Vancouver company Bitcoiniacs has installed the world’s first permanent Bitcoin ATM in a Waves coffee shop at the intersection of Howe and Smithe. The machine will begin dispensing real live money on Tuesday.
Waves coffee shop is one of several Vancouver businesses that accept payment by Bitcoin. For merchants, Bitcoin is attractive because the currency lacks transaction fees, unlike the hefty charges imposed by credit card companies.
Bitcoiniacs has purchased five ATM machines from Nevada-based Robocoin, and will be installing the other four in other Canadian cities during the coming year.
This arrival into the physical world moves Bitcoin one step closer to reality, both for its enthusiasts and for its skeptics who have trouble accepting Bitcoin as currency, much less as actual money.
The reason Canada will be seeing a Bitcoin ATM before the United States is that the Financial Transactions and Reports Analysis Centre of Canada (FINTRAC) is less stringent than its U.S. counterpart.
While skeptics paint Bitcoin as an illegitimate and perhaps even dangerous phenomenon, its legitimacy was affirmed by a U.S. judge in August. And last year, the European exchange Bitcoin-Central was authorized to operate as a bank.
The reason Canada will be seeing Bitcoin ATMs before the United States is that the Financial Transactions and Reports Analysis Centre of Canada (FINTRAC) is less stringent than its U.S. counterpart.
Bitcoin came into being four years ago, introduced by a person, or group, using the pseudonym Satoshi Nakamoto. Like currency speculation in general, trading in Bitcoin is not for the weak of heart. Aside from the legal element (will authorities even accept its existence?), there’s the volatility. Its value dropped 33% last month after the seizure of the Silk Road website, which traded mainly in illegal goods facilitated by digital transactions.
Last Friday, federal U.S. authorities released court documents revealing that they had seized the equivalent of $29 million in virtual currency from Silk Road proprietor Ross Ulbricht, as well as charging him with narcotics trafficking, money laundering, computer hacking and soliciting murder-for-hire. The murder is alleged to have been a hit on a Canadian Silk Road user who threatened to expose thousands of the contraband service’s users in exchange for $500,000.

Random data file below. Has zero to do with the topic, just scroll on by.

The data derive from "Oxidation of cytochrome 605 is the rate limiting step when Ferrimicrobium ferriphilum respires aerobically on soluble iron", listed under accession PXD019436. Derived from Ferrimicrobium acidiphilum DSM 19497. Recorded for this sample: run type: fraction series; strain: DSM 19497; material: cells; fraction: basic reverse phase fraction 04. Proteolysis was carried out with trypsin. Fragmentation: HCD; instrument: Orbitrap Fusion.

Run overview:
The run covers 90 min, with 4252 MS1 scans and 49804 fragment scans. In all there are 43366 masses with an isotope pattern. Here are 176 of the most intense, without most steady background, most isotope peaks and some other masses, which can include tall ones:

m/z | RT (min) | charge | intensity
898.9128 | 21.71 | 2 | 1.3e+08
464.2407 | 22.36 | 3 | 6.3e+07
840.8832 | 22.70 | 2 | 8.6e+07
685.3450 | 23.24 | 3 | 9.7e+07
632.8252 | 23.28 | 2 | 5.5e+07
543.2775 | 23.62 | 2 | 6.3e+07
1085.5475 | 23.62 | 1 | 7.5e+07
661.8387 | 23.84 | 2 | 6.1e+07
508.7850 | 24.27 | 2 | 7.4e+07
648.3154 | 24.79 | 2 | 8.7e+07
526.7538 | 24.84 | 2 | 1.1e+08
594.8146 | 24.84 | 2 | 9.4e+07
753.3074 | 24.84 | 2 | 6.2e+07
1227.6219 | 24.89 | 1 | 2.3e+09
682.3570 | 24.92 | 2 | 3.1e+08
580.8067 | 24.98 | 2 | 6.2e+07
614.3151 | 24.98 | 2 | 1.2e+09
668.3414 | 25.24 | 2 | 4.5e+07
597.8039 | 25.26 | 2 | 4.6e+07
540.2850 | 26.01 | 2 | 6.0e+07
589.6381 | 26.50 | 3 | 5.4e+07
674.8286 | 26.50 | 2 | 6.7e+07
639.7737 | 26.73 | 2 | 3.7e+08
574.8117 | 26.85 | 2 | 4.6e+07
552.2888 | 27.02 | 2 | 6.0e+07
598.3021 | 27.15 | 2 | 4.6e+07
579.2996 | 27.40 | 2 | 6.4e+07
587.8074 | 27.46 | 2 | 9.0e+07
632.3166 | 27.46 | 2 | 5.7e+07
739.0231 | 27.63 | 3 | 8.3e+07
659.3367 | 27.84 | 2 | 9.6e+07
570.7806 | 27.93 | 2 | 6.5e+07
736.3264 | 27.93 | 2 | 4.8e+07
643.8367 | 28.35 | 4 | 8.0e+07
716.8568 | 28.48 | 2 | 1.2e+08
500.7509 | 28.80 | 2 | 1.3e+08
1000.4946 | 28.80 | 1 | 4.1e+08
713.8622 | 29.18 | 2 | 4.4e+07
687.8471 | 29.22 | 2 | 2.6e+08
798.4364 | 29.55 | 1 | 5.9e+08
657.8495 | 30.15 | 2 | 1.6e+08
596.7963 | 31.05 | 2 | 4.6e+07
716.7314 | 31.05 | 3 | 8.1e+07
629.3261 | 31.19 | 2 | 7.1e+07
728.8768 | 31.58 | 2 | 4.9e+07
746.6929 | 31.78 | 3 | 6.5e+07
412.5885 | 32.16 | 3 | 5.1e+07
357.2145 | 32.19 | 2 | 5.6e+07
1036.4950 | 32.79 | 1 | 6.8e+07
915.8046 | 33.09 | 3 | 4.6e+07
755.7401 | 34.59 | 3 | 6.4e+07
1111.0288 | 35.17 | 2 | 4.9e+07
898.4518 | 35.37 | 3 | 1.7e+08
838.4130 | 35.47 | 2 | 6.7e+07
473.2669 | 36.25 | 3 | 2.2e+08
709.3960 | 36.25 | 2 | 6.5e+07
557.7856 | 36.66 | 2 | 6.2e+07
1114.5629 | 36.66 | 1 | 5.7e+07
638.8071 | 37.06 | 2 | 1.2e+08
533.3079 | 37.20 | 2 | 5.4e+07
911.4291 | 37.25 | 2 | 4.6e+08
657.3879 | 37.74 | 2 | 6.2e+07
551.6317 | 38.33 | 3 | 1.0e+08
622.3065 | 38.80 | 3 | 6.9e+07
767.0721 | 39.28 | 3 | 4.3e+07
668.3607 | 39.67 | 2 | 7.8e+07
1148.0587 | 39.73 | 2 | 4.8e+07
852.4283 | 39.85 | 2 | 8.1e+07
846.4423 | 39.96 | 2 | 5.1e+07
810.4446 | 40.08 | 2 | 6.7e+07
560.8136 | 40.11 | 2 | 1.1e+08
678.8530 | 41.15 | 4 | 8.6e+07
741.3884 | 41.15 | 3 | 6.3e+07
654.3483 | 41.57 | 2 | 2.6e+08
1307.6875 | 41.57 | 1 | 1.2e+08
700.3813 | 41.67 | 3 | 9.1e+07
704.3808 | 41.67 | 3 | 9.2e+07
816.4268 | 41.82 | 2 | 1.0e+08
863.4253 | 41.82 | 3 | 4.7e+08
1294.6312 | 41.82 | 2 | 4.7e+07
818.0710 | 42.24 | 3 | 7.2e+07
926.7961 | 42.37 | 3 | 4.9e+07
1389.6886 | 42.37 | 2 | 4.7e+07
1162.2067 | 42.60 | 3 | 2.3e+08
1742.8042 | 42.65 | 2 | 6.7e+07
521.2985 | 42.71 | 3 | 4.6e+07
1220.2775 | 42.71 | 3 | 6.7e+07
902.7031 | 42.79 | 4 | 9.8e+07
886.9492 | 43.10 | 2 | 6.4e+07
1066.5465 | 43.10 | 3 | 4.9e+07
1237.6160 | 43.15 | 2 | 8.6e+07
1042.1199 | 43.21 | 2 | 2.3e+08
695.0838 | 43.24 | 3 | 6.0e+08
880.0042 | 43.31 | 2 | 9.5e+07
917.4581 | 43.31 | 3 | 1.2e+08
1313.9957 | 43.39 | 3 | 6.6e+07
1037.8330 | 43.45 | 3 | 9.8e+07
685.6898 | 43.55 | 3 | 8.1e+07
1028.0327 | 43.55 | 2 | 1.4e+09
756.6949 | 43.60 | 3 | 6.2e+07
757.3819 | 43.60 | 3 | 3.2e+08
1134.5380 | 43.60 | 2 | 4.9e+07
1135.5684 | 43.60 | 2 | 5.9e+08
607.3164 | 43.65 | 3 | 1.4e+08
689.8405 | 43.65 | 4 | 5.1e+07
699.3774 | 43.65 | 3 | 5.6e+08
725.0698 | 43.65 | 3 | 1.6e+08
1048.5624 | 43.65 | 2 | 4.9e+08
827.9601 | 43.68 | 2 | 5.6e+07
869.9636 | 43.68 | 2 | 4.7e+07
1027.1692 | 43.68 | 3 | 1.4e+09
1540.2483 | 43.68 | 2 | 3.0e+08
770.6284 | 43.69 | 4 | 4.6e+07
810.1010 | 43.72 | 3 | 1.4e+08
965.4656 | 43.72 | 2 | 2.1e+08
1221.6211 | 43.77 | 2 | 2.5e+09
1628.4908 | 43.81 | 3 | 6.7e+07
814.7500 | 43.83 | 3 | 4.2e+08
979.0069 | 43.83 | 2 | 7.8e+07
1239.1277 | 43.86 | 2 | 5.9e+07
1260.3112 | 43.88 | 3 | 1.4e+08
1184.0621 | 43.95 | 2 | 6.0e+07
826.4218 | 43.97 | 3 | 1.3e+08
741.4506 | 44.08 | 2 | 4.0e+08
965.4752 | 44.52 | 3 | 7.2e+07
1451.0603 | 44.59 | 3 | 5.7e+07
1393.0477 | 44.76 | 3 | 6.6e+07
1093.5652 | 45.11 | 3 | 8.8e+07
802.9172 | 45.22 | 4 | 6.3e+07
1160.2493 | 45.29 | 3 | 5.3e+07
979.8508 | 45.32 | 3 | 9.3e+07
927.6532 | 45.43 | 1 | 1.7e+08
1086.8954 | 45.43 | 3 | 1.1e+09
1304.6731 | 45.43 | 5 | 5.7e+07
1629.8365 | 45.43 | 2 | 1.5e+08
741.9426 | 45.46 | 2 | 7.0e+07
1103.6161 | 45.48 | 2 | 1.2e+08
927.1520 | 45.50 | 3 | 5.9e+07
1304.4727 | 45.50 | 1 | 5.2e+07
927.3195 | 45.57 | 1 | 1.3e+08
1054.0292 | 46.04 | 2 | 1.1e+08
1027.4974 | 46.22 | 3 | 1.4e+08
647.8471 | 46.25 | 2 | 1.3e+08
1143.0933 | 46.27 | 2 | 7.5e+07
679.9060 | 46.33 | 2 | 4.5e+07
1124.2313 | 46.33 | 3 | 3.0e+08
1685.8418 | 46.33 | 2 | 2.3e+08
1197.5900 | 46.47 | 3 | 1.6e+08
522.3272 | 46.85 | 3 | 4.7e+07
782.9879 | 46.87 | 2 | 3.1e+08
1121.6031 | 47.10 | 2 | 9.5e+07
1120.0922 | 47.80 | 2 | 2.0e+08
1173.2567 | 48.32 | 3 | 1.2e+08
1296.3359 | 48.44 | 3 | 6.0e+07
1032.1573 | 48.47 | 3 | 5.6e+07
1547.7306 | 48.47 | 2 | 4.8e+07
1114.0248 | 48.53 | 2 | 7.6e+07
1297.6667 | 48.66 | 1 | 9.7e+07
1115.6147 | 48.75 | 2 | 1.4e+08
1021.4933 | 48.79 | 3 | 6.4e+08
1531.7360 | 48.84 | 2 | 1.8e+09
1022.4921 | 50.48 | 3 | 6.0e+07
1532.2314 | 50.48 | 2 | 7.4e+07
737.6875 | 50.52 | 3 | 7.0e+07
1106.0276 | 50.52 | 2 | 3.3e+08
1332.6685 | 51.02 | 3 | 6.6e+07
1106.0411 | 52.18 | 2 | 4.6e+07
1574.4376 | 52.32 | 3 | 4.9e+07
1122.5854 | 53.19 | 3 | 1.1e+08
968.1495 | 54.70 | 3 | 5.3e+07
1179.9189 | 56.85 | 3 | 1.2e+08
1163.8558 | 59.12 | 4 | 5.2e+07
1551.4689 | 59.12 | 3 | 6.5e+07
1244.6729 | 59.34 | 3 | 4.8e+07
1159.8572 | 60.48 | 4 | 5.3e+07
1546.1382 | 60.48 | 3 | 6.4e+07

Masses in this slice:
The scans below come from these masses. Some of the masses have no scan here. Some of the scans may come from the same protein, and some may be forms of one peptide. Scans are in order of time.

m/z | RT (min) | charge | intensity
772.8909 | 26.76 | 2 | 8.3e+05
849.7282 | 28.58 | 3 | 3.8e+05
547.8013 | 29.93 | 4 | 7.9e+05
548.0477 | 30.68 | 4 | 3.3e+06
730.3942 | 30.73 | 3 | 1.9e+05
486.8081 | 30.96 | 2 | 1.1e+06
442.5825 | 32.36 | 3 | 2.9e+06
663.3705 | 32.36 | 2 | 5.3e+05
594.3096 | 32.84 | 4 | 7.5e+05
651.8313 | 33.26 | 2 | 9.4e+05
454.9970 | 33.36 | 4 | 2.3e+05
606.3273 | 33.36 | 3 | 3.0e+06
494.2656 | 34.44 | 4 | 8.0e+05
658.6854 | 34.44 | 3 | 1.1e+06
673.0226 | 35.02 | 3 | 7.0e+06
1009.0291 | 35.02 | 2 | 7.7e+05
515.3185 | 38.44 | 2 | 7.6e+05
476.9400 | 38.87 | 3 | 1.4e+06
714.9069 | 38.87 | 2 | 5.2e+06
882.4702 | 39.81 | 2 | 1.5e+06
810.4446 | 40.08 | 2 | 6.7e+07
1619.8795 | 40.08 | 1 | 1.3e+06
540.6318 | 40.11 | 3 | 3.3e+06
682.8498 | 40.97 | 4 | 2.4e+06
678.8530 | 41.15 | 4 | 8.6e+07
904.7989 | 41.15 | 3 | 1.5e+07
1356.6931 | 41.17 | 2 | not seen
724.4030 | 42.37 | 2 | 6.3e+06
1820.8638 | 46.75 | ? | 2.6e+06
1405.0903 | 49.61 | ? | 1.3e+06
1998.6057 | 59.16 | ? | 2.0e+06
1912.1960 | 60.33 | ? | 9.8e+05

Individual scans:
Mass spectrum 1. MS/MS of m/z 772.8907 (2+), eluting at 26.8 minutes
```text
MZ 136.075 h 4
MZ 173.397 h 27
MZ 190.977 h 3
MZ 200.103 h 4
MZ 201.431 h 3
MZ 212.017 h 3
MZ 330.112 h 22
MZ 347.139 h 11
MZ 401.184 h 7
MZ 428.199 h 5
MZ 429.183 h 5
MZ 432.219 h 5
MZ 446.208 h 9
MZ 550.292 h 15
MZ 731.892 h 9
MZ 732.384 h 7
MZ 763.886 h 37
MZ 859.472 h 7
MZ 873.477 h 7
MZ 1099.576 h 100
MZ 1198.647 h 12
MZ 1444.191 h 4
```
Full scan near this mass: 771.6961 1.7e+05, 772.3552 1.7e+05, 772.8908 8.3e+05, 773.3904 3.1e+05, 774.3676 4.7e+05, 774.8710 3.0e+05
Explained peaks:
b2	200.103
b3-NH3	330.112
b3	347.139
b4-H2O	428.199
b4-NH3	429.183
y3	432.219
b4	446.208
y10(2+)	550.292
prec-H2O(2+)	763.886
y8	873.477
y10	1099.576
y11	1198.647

Given the aura of illegality and its association with evangelists from both the sovereign citizen movement and canned good-hoarding doomsday preppers, Bitcoin will not become a legitimate or perhaps even useful currency for most people until you can either pay your taxes with it or keep it in a proper bank account, by which point it will have lost its appeal for the people who pushed its adoption in the first place. And given that the primary use of Bitcoin is virtual, it remains to be seen whether physical kiosks even make sense, except for PR purposes.
Bitcoiniacs plans to recoup its investment on the Bitcoin exchange machines, which cost $18,500 each, by charging a 3% fee on each transaction. The identification verification process for using the ATM machine will involve a palm print.
It’s not as though regulatory authorities and governments are ignoring the move towards digital wallets. Last April, the Royal Canadian Mint issued a challenge to developers to help them come up with a digital payments application called MintChip. No word yet on an app for Canadian Tire money.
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